Saint Francis Xavier, S.J. (born Francisco de Jasso y Azpilicueta, 7 April 1506–3 December 1552), was a Navarrese-Basque Roman Catholic missionary, born in Javier (Xavier in Navarro-Aragonese or Xabier in Basque), Kingdom of Navarre (present-day Spain), and a co-founder of the Society of Jesus. He was a companion of St. Ignatius of Loyola and one of the first seven Jesuits who took vows of poverty and chastity at Montmartre, Paris in 1534.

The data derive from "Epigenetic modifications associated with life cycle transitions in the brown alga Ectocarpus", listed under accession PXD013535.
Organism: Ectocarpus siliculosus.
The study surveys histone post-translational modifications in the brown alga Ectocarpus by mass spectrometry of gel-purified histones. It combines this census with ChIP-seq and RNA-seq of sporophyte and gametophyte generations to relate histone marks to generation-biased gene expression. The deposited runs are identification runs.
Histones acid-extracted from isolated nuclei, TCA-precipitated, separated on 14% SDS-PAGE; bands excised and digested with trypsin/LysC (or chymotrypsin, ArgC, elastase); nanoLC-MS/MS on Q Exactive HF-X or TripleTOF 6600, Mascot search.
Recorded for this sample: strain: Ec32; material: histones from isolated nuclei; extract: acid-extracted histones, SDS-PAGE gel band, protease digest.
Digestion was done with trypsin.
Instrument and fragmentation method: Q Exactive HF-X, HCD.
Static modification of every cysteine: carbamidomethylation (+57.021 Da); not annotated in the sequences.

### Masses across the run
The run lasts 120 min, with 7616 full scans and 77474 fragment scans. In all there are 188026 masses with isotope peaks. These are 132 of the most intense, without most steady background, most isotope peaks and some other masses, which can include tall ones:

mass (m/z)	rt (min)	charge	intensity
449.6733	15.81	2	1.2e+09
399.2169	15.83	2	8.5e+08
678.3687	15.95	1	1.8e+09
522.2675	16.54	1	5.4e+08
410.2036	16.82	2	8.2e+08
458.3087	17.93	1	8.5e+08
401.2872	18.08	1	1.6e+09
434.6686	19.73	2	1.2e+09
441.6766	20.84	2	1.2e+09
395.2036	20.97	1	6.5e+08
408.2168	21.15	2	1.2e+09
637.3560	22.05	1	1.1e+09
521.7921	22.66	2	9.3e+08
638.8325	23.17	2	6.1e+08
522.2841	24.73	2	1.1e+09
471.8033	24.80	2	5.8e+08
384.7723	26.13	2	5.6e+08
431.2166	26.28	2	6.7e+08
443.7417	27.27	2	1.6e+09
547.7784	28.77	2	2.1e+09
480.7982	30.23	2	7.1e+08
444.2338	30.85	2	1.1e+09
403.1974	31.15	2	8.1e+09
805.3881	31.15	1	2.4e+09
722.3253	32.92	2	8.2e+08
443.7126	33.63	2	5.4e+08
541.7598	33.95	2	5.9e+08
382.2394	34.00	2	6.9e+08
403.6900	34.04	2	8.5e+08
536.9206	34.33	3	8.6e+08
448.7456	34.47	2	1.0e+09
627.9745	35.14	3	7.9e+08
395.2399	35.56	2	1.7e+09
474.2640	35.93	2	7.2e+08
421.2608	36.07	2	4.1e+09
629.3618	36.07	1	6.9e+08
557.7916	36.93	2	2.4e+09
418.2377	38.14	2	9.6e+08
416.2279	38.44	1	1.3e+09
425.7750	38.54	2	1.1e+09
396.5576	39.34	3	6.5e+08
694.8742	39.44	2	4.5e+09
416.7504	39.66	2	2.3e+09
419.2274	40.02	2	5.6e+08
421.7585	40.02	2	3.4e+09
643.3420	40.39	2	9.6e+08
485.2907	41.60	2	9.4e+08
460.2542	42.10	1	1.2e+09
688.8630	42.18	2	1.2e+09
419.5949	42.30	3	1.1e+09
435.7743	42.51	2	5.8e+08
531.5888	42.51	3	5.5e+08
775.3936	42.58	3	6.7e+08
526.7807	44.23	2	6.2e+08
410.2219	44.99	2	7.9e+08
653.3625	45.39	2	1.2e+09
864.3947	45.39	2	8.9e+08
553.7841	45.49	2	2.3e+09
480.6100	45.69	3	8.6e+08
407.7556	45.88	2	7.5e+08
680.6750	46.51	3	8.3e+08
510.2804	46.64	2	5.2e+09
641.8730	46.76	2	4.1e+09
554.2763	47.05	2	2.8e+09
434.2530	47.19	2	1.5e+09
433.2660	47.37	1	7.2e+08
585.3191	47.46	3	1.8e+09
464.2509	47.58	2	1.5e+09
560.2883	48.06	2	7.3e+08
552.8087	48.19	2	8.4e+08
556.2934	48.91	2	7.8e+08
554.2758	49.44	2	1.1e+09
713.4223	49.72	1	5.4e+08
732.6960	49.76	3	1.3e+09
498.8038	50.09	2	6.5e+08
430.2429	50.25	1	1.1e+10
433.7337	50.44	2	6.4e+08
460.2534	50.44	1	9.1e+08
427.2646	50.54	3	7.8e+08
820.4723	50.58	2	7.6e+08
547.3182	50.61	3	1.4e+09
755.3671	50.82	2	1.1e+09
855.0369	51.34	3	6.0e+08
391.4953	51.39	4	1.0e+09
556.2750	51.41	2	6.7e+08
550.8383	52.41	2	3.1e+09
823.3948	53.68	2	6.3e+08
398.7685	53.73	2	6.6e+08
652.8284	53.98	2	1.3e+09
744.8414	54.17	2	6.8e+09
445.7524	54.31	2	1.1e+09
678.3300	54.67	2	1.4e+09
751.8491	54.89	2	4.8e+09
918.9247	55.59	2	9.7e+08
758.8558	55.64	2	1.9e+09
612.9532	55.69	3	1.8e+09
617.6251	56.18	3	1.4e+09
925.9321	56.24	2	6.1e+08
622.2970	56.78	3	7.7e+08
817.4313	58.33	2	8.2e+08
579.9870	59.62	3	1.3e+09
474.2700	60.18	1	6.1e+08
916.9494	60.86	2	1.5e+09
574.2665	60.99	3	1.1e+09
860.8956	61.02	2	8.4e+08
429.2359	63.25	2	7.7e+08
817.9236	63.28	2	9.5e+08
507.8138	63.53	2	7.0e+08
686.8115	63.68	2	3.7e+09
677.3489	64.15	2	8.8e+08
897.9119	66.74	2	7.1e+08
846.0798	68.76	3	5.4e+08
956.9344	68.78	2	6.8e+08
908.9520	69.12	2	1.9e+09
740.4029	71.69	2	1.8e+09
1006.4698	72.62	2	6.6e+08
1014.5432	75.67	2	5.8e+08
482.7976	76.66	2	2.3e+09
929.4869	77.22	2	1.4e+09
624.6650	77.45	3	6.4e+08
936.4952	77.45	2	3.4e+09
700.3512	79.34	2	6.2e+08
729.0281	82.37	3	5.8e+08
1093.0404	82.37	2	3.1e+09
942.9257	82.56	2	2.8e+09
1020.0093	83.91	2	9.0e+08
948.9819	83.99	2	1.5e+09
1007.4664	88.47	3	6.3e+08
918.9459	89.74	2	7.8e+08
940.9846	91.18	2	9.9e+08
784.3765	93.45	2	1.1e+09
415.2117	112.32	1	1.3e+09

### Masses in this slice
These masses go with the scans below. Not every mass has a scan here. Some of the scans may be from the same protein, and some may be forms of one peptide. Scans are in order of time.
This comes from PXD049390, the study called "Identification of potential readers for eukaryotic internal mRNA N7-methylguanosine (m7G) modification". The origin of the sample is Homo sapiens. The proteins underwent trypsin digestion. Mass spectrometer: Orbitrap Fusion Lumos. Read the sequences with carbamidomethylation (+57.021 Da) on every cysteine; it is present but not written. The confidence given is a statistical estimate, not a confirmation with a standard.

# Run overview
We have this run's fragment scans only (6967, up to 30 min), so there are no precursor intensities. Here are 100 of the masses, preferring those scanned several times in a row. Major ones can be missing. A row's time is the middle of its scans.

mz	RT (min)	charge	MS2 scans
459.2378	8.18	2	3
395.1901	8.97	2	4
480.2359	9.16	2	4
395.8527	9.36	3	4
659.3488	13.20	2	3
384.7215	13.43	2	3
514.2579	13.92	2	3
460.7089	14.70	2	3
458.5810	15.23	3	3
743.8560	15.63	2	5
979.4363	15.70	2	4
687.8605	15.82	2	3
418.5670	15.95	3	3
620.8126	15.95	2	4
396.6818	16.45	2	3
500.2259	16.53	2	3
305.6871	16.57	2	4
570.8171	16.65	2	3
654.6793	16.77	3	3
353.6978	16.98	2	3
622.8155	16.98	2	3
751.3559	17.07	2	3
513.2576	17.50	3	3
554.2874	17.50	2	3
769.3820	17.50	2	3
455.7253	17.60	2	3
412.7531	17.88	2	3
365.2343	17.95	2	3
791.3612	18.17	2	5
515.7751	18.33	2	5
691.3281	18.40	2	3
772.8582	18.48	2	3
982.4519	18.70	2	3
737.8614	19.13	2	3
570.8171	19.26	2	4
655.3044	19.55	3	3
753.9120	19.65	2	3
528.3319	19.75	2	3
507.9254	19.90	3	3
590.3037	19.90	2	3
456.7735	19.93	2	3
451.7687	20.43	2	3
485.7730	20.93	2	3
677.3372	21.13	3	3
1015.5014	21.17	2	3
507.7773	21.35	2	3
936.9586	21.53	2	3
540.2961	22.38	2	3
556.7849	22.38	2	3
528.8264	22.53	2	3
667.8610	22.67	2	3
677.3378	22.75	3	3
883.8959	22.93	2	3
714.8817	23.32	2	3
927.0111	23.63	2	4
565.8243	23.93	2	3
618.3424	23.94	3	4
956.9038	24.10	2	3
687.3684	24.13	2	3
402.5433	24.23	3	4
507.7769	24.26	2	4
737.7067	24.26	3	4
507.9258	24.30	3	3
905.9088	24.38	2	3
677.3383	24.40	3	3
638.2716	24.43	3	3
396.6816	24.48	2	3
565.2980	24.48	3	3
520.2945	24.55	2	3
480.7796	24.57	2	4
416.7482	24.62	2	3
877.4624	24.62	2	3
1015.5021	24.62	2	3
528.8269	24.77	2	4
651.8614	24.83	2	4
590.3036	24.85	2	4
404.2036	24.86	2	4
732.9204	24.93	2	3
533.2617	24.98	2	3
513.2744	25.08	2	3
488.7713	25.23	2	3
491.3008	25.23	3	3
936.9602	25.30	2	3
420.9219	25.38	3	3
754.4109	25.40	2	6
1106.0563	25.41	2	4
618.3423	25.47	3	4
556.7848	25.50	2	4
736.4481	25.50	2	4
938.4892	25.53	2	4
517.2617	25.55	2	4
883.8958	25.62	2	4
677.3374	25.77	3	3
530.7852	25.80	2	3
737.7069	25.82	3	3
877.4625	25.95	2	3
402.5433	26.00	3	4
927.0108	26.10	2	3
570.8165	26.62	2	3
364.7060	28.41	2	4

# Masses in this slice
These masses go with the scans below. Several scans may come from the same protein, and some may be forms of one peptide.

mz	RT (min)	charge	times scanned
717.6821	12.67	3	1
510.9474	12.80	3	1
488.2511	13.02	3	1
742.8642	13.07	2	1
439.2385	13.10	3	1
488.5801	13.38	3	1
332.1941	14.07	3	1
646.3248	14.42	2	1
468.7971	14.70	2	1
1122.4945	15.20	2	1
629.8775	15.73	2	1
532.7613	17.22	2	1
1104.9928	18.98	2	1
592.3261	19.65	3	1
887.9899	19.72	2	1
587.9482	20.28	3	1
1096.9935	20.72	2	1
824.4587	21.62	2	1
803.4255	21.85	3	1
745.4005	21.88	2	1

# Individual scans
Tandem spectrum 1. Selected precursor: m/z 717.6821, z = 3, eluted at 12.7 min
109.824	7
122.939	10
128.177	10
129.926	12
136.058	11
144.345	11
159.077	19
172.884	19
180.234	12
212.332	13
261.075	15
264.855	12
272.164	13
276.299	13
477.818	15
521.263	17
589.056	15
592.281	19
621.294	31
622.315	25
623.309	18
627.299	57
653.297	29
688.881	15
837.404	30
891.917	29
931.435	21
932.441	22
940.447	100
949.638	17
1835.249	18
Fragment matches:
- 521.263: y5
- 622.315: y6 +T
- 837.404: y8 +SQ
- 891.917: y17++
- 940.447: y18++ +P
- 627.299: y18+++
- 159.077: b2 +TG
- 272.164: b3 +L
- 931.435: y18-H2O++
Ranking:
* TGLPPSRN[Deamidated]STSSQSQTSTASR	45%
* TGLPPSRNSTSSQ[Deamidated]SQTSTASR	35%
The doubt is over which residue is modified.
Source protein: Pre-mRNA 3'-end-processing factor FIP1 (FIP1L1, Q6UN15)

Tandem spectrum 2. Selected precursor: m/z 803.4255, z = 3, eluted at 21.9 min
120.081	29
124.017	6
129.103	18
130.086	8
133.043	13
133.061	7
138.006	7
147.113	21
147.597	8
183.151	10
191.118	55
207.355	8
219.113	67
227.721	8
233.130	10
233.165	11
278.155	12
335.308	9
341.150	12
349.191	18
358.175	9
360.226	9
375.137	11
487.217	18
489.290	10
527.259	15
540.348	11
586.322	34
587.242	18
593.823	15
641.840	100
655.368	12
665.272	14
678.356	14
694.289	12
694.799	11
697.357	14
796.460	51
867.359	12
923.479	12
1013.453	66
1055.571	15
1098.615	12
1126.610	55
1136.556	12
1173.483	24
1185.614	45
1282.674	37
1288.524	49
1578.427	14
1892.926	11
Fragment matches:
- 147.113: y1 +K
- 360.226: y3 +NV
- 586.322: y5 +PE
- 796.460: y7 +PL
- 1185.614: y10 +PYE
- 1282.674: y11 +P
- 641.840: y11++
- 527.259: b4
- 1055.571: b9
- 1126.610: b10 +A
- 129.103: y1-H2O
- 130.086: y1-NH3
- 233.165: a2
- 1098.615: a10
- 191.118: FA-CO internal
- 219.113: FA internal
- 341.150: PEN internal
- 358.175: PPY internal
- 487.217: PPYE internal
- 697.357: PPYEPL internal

He led an extensive mission into Asia, mainly in the Portuguese Empire of the time, and was influential in evangelization work, most notably in India. He also was the first Christian missionary to venture into Japan, Borneo, the Maluku Islands, and other areas. In those areas, struggling to learn the local languages and in the face of opposition, he had less success than he had enjoyed in India. It was a goal of Xavier to one day to reach India.